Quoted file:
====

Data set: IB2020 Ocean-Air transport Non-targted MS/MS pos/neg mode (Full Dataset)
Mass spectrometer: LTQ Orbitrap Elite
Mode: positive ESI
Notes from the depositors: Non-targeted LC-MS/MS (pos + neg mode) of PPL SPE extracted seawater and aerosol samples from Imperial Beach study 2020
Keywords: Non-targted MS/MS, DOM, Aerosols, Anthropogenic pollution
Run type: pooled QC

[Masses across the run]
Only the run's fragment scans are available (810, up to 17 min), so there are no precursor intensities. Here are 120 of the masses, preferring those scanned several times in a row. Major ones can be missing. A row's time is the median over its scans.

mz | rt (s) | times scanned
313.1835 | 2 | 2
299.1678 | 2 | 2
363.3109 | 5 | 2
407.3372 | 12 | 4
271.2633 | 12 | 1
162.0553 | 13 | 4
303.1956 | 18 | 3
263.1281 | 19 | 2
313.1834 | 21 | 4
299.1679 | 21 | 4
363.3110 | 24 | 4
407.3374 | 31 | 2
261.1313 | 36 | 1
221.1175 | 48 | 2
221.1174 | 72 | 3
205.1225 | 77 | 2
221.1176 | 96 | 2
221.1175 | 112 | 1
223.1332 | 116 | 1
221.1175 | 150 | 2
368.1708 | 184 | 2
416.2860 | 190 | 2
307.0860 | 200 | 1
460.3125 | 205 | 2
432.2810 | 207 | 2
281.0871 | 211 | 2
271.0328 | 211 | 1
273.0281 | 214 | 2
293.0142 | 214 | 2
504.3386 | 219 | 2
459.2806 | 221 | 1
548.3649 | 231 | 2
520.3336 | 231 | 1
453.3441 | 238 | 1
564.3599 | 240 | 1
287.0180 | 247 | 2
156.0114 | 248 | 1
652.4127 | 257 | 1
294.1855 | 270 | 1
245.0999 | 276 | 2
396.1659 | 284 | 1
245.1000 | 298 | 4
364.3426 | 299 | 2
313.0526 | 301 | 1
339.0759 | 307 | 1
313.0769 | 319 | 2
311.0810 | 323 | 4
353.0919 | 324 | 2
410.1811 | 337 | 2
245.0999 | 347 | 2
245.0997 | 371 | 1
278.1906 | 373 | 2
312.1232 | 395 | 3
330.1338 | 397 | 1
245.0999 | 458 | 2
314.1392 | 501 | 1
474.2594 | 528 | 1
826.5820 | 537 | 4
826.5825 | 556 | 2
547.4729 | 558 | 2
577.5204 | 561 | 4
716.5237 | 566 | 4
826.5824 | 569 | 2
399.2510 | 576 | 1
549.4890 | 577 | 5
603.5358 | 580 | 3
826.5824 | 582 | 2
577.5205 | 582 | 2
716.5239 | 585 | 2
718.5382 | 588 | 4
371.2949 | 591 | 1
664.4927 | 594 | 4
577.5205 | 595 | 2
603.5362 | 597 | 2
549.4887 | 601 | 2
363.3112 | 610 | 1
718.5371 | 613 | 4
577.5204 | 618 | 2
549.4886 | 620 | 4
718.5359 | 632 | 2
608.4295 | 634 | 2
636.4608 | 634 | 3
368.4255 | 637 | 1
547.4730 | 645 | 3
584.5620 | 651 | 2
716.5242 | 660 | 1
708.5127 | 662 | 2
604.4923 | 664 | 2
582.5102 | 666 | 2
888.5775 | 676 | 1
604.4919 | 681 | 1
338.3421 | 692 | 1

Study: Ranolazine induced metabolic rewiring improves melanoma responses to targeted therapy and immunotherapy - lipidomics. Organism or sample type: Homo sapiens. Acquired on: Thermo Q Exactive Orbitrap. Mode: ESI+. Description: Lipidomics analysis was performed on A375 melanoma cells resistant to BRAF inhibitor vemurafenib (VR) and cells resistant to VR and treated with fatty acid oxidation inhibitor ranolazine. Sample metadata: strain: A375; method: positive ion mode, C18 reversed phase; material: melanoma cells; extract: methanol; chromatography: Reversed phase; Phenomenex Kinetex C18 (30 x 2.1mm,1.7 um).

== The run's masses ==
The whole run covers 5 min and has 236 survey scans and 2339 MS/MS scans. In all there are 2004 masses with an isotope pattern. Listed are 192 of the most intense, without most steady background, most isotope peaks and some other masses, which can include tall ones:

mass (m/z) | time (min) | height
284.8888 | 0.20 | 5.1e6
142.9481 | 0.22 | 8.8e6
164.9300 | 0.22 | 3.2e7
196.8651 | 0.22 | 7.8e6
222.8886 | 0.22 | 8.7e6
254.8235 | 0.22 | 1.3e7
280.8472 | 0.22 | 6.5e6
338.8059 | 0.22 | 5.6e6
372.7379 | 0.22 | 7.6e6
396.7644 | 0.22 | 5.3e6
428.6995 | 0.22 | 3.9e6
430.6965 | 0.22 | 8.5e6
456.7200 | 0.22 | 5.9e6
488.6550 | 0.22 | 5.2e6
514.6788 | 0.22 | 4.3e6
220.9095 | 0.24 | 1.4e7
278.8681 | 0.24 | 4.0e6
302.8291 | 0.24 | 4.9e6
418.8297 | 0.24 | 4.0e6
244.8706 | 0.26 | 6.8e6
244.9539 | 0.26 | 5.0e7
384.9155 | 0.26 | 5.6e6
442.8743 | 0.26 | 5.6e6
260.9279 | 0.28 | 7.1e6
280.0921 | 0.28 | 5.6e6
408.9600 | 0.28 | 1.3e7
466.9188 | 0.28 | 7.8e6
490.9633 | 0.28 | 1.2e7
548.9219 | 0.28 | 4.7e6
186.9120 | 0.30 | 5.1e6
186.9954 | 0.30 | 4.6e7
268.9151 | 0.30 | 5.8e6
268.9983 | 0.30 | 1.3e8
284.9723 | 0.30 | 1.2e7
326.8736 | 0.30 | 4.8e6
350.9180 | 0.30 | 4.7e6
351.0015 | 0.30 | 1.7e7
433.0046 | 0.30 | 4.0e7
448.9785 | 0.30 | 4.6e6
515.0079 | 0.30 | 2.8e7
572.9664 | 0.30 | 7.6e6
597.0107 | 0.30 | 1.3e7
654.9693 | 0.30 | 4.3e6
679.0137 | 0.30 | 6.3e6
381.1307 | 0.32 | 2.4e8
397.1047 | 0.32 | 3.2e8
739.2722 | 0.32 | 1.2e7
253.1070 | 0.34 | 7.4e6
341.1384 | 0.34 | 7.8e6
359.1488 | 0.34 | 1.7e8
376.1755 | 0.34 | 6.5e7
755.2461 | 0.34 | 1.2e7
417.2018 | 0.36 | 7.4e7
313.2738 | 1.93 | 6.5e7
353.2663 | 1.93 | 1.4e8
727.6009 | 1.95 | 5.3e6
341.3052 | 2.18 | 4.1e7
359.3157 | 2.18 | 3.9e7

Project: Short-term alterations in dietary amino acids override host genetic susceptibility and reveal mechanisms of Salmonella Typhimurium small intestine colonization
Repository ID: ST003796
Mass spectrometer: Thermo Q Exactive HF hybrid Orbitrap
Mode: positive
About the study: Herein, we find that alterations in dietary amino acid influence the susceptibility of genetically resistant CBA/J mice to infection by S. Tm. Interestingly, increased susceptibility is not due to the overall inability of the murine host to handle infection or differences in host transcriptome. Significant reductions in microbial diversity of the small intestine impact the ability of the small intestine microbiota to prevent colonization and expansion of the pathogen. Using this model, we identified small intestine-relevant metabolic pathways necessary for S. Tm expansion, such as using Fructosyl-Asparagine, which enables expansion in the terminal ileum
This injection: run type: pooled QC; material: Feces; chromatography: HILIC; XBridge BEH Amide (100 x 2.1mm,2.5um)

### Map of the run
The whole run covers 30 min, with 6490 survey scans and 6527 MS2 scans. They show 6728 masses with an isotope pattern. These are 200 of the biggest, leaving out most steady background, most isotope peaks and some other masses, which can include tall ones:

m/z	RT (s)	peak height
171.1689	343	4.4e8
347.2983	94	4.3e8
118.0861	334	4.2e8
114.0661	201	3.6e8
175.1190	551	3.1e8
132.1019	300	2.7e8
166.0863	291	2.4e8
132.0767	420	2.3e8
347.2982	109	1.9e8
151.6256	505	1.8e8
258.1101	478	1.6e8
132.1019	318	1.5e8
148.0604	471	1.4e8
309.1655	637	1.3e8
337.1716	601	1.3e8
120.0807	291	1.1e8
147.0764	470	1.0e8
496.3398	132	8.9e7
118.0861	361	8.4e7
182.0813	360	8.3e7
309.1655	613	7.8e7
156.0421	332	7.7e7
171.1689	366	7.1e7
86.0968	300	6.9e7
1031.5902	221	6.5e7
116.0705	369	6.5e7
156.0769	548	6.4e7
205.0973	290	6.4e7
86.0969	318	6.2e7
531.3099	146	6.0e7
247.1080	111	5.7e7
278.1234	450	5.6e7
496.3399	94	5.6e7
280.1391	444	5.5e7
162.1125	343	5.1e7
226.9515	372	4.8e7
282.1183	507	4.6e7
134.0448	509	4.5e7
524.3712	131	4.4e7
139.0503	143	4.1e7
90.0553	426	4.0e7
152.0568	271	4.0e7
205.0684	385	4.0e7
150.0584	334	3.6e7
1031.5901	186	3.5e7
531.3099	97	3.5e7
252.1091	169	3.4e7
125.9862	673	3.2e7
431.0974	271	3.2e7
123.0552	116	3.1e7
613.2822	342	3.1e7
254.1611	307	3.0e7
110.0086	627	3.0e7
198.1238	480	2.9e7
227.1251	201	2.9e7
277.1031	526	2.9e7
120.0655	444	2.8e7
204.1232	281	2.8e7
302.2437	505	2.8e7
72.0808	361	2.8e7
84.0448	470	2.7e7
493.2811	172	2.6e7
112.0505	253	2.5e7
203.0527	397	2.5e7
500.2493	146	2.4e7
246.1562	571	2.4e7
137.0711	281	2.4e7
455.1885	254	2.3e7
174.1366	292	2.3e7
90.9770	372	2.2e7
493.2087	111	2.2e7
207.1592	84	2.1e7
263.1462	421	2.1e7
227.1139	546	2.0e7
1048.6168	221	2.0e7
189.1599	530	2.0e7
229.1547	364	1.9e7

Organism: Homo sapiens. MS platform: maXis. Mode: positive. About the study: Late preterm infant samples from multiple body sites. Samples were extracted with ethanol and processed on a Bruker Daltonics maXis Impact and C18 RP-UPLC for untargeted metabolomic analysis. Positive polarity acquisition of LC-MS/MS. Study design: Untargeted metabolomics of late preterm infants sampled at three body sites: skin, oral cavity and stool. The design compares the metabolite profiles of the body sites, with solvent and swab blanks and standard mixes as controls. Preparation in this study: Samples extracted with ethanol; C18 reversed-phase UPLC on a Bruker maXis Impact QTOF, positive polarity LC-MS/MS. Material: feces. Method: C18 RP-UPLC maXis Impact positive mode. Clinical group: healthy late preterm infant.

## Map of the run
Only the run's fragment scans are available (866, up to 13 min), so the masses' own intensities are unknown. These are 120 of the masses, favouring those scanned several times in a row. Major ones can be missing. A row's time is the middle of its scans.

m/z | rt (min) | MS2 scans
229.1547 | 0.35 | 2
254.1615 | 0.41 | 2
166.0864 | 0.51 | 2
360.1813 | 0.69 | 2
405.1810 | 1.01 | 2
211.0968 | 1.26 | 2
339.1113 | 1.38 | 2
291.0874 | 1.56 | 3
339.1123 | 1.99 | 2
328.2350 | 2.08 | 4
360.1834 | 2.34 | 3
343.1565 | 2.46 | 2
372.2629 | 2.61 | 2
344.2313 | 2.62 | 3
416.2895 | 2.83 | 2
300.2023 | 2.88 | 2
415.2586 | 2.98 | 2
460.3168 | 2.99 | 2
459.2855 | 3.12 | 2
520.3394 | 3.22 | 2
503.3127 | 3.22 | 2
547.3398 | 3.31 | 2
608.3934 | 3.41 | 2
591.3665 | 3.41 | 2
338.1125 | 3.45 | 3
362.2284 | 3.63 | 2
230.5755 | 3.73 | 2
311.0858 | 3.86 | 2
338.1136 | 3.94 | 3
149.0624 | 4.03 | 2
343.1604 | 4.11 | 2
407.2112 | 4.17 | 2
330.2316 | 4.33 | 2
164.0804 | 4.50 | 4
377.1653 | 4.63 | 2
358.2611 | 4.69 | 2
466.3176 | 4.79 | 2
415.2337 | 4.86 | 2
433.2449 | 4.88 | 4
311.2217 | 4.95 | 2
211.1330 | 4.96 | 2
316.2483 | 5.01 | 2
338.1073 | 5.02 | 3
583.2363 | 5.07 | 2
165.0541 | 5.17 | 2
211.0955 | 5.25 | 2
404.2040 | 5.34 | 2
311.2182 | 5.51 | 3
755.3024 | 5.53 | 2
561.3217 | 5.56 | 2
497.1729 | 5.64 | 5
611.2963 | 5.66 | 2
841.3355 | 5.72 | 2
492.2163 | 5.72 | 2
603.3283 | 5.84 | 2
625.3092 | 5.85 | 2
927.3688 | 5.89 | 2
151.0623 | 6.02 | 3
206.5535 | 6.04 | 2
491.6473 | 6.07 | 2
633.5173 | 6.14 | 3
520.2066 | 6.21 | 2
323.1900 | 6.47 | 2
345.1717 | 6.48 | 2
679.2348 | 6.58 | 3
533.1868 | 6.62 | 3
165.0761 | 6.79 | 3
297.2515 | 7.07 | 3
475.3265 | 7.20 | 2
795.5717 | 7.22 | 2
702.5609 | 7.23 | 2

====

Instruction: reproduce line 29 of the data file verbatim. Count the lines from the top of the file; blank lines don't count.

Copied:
221.1175 | 150 | 2